In Golan, Lawrence, et al v Holder, Att’y Gen., et al (United States Court of Appeals for the Tenth Circuit, Case Nos.:09-1234, 09-1261, June 21, 2010), the plaintiffs were orchestra conductors, educators, performers, publishers, film archivists, and motion picture distributors who have relied on artistic works in the public domain for their livelihoods. They performed, distributed, and sold public domain works. Accordingly, when the URAA came into force, the plaintiffs objected since they were either prevented from using such works or were required to pay licensing fees to the copyright holder. Therefore, the plaintiffs filed an action challenging the constitutionality of the extension of the copyright in these works.

The district court initially granted plaintiffs’ motion for summary judgment, concluding that Section 514 of the URAA violated plaintiffs’ freedom of expression under the First Amendment. This was reversed by the 10th Circuit Court in June 2010 which held that the district court had erred in ruling that Section 514 violated plaintiffs’ freedom of expression because Section 514 advanced a substantial government interest, and did not burden substantially more speech than necessary to advance that interest, and was therefore consistent with the First Amendment.

Now, however, the Supreme Court has granted the petition for a writ of certiorari. In other words, it has agreed to review the decision.

It is not clear when the decisions of either of the Supreme Courts will be handed down, but both will be extremely important to resolving questions of artistic copyright.

Friday 4 March 2011

Trade mark experts as artists

The 2nd Annual International Trademark Association (INTA) Art Show takes place in San Francisco this May, following the warm reception given to the INTA Art Show that was held during the organisation's 132nd Annual Meeting in Boston last year.  According to the INTA
"The 2011 INTA Art Show will be hosted at Moscone Center West during our 133rd Annual Meeting in San Francisco. Participation is open to all registered attendees and registered guests of the Annual Meeting [that's expected to be over 8,000 people]; immediate family members and colleagues of registered attendees may also submit artwork but need not be present at the Annual Meeting. The INTA Art Show will be located on the second floor of the convention center, where it will enhance the attendee experience and provide a medium to display the unexpected and unknown artistic talents of INTA members and staff.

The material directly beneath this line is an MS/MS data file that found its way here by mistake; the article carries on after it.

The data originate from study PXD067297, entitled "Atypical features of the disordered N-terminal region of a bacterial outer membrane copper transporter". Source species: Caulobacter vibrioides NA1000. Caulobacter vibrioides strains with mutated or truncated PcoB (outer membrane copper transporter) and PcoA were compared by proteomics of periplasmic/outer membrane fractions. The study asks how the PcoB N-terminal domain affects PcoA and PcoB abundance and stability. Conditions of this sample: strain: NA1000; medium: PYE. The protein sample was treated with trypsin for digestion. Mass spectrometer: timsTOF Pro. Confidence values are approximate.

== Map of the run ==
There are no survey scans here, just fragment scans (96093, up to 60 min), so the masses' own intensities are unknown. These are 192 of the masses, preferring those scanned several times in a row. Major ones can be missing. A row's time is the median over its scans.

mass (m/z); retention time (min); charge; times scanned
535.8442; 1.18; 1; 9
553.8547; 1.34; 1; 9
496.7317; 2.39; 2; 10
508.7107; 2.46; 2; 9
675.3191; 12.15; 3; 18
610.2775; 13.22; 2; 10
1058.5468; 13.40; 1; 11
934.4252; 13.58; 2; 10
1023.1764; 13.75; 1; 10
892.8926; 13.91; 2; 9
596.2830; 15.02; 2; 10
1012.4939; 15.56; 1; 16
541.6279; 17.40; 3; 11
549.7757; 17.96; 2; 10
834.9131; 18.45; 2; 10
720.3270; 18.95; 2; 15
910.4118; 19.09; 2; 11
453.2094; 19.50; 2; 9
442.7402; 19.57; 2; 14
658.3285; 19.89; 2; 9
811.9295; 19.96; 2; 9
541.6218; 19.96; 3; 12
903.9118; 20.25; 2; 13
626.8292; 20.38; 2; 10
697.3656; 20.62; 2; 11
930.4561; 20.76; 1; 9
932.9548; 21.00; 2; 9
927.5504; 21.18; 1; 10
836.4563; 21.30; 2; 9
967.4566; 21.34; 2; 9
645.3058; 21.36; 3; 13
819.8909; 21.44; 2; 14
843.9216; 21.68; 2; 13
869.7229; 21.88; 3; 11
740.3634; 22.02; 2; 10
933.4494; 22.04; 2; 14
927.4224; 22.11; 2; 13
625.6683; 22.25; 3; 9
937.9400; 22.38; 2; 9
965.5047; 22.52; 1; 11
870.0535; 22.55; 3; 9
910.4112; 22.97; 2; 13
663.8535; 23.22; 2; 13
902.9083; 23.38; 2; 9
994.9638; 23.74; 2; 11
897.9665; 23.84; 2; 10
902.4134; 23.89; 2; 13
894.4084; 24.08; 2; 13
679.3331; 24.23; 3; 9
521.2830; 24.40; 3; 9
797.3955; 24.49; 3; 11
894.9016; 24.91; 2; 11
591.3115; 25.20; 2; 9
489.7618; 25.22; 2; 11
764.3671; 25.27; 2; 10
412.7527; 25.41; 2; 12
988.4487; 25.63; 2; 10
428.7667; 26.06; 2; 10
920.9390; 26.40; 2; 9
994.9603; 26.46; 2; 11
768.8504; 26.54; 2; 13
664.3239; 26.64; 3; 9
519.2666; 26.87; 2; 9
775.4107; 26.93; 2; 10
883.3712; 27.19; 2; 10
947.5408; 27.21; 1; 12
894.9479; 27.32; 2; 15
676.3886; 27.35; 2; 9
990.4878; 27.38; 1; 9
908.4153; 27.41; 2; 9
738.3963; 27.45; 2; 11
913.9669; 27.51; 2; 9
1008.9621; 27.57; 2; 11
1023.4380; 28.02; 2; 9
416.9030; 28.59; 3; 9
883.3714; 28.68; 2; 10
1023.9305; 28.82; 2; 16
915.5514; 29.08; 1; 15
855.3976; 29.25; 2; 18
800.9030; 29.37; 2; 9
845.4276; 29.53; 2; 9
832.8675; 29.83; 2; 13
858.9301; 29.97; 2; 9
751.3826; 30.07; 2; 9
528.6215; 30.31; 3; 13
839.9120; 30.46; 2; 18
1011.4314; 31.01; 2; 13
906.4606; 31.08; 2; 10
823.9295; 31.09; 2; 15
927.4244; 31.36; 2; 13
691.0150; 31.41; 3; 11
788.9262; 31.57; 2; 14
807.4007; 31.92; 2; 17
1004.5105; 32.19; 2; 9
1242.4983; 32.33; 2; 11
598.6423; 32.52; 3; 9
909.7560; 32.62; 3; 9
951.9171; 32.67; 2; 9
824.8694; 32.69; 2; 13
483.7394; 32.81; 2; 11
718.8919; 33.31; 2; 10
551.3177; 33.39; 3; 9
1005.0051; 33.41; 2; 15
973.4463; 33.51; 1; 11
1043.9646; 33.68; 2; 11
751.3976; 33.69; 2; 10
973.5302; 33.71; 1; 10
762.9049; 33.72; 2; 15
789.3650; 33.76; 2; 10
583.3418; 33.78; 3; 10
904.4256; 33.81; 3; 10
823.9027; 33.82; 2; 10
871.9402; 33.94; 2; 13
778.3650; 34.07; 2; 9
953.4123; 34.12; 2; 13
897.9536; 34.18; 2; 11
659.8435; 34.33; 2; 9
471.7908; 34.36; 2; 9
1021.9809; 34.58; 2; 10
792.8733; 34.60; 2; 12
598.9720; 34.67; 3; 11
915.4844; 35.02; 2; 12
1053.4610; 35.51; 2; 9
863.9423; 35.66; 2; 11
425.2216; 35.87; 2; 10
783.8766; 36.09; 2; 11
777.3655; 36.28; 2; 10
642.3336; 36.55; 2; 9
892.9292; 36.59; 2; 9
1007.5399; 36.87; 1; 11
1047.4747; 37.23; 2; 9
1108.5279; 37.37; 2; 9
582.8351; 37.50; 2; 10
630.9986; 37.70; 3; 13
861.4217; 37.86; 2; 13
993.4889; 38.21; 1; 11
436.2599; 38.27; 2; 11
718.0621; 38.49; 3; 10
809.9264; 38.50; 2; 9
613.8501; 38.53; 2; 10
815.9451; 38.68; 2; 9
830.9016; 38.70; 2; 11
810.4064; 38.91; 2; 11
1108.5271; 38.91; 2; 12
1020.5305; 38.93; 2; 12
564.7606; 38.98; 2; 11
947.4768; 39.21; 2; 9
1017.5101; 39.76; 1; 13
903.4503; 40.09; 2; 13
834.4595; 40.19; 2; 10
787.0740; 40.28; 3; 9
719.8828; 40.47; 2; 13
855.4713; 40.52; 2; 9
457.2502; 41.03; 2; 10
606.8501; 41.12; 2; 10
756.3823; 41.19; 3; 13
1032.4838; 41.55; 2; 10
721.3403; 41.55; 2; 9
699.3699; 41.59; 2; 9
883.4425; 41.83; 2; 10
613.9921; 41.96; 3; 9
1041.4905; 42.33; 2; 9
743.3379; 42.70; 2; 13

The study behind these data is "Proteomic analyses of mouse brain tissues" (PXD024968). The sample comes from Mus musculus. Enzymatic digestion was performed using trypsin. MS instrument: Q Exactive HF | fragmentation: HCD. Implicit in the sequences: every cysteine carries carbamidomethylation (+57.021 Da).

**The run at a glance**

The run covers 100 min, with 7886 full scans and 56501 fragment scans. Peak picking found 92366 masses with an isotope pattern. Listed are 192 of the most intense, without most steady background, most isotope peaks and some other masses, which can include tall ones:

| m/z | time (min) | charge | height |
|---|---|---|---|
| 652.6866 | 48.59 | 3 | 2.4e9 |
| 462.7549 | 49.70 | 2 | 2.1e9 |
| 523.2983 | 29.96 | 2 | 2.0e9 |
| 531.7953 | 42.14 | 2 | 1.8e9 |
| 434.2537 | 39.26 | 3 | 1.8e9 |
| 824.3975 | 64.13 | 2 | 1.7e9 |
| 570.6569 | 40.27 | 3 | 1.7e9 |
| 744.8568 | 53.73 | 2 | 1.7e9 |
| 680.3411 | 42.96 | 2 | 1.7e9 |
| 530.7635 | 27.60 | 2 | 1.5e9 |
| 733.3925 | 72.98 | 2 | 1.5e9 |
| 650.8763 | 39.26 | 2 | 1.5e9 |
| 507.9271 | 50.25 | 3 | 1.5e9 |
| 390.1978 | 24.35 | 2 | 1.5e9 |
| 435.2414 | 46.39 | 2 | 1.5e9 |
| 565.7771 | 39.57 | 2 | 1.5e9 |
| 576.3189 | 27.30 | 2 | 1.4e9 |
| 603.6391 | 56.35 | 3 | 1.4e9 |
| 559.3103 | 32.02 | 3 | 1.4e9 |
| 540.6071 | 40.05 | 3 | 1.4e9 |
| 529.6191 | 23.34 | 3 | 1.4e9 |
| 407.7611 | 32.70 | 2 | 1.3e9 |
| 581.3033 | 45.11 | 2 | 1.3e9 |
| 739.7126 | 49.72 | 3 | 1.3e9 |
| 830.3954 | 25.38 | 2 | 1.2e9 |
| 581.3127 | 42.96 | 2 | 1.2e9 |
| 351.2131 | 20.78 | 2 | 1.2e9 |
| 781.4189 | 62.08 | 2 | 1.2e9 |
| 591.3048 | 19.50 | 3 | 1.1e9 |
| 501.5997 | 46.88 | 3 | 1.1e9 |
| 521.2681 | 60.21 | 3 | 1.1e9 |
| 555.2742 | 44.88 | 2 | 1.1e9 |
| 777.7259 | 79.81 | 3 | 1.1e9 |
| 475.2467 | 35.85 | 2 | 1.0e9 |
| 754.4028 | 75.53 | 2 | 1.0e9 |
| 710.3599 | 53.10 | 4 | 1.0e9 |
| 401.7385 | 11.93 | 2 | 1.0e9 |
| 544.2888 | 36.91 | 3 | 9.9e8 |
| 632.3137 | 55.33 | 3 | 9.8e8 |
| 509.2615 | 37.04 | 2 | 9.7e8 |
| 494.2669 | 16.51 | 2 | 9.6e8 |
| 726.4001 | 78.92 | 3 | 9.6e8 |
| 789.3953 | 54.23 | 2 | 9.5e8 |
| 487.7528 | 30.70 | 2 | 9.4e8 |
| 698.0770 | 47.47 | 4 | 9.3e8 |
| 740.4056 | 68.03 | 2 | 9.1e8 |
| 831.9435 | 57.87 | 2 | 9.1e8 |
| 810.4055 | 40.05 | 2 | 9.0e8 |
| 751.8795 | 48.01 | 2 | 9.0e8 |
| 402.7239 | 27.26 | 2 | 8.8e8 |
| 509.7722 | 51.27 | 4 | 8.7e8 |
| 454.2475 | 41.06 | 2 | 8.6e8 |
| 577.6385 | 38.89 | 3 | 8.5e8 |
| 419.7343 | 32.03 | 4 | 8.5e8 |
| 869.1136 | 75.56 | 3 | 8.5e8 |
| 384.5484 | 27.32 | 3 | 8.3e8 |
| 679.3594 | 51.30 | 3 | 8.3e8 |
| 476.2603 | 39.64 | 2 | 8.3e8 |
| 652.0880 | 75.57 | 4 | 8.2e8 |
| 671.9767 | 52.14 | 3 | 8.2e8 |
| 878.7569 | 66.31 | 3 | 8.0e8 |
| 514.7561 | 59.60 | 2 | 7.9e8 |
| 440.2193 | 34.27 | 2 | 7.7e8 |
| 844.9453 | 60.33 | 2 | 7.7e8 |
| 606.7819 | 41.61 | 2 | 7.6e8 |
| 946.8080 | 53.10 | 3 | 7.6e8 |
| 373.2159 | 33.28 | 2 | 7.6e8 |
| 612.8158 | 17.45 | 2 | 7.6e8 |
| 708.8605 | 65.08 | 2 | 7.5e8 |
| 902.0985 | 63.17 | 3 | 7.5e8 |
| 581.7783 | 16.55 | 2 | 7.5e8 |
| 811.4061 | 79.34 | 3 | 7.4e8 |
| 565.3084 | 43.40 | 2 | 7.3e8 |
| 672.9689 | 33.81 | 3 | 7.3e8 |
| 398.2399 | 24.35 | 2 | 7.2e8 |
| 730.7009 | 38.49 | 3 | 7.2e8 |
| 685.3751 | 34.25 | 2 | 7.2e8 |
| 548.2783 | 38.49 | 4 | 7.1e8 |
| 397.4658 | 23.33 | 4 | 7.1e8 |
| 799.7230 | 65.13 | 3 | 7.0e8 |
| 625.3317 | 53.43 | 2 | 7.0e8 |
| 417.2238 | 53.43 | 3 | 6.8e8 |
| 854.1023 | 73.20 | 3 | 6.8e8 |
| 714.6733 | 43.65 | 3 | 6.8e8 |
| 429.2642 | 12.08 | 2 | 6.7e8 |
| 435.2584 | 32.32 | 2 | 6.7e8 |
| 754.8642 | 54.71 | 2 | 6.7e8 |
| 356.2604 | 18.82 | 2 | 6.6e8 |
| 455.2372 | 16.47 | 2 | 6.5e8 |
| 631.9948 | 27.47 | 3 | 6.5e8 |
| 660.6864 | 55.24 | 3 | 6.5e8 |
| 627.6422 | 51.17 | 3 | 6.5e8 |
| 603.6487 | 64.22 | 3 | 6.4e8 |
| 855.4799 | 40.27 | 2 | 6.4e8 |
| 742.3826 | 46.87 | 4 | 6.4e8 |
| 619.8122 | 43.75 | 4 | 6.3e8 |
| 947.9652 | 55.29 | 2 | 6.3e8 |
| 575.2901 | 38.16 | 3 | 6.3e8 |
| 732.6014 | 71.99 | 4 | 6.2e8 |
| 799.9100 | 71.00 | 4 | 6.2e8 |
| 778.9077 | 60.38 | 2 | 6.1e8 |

If you have artwork that you would like to display, you are encouraged to submit your work through a special online Art Show registration, which will allow you to apply and upload pictures of your artwork to the INTA website. The option exists to display your work in a virtual gallery accessible through the INTA website by INTA members and Annual Meeting attendees".
The deadline for submission is 22 April 2011, via the INTA -- which has almost as many rules for the submission and exhibition of entries as there are rules for the registration of trade marks.

Manet's Bar at the Folies-Bergere: note the Bass Triangle (UK
trade mark no.1) on the label of the bottle on the far right
Trade mark enthusiasts and art lovers have shared some delightful moments, as the illustrations above and below demonstrate.  Readers are invited to nominate other trade mark-driven artwork, which may be seen as a missed opportunity for product placement ...

Andy Warhol: one day every soup
will enjoy 15 minutes of fame ...

Thursday 3 March 2011

EC Consultation on the implementation and effect of the Artist’s Resale Right Directive

A reminder that the deadline for contributions to this Consultation is next week only a week away, on 11 March 2011.

The questionnaire can be found here.

The European Commission is particularly looking for contributions from artists, art market professionals and collecting societies managing resale right royalties.

With continued conflict over the full implementation of the Artist’s Resale Right in the UK – due to take place in January 2012 – it is important that all sides to the debate take the time to give their input.

Tuesday 1 March 2011

"Who owns the orphans? Traditional and Digital Property in Visual Art"

Dr Maria Mercedes Frabboni (Centre for Commercial Law Studies, Queen Mary, University of London) informs us about a project on which she has been working as research fellow, 'Who owns the orphans? Traditional and Digital Property in Visual Art'. This project has been funded by the Arts and Humanities Research Council (AHRC) and is led by Uma Suthersanen. 

Says Maria, there will be a wine reception and exhibition to mark the conclusion of the first stage of this investigation. The event will take place at the University of London's Senate House, from 16.30 to 19.00 on 17 March 2011.  Admission is free but registration is essential.  Further details can be found on the Who owns the orphans website. Enquiries can be emailed to Maria Mercedes here.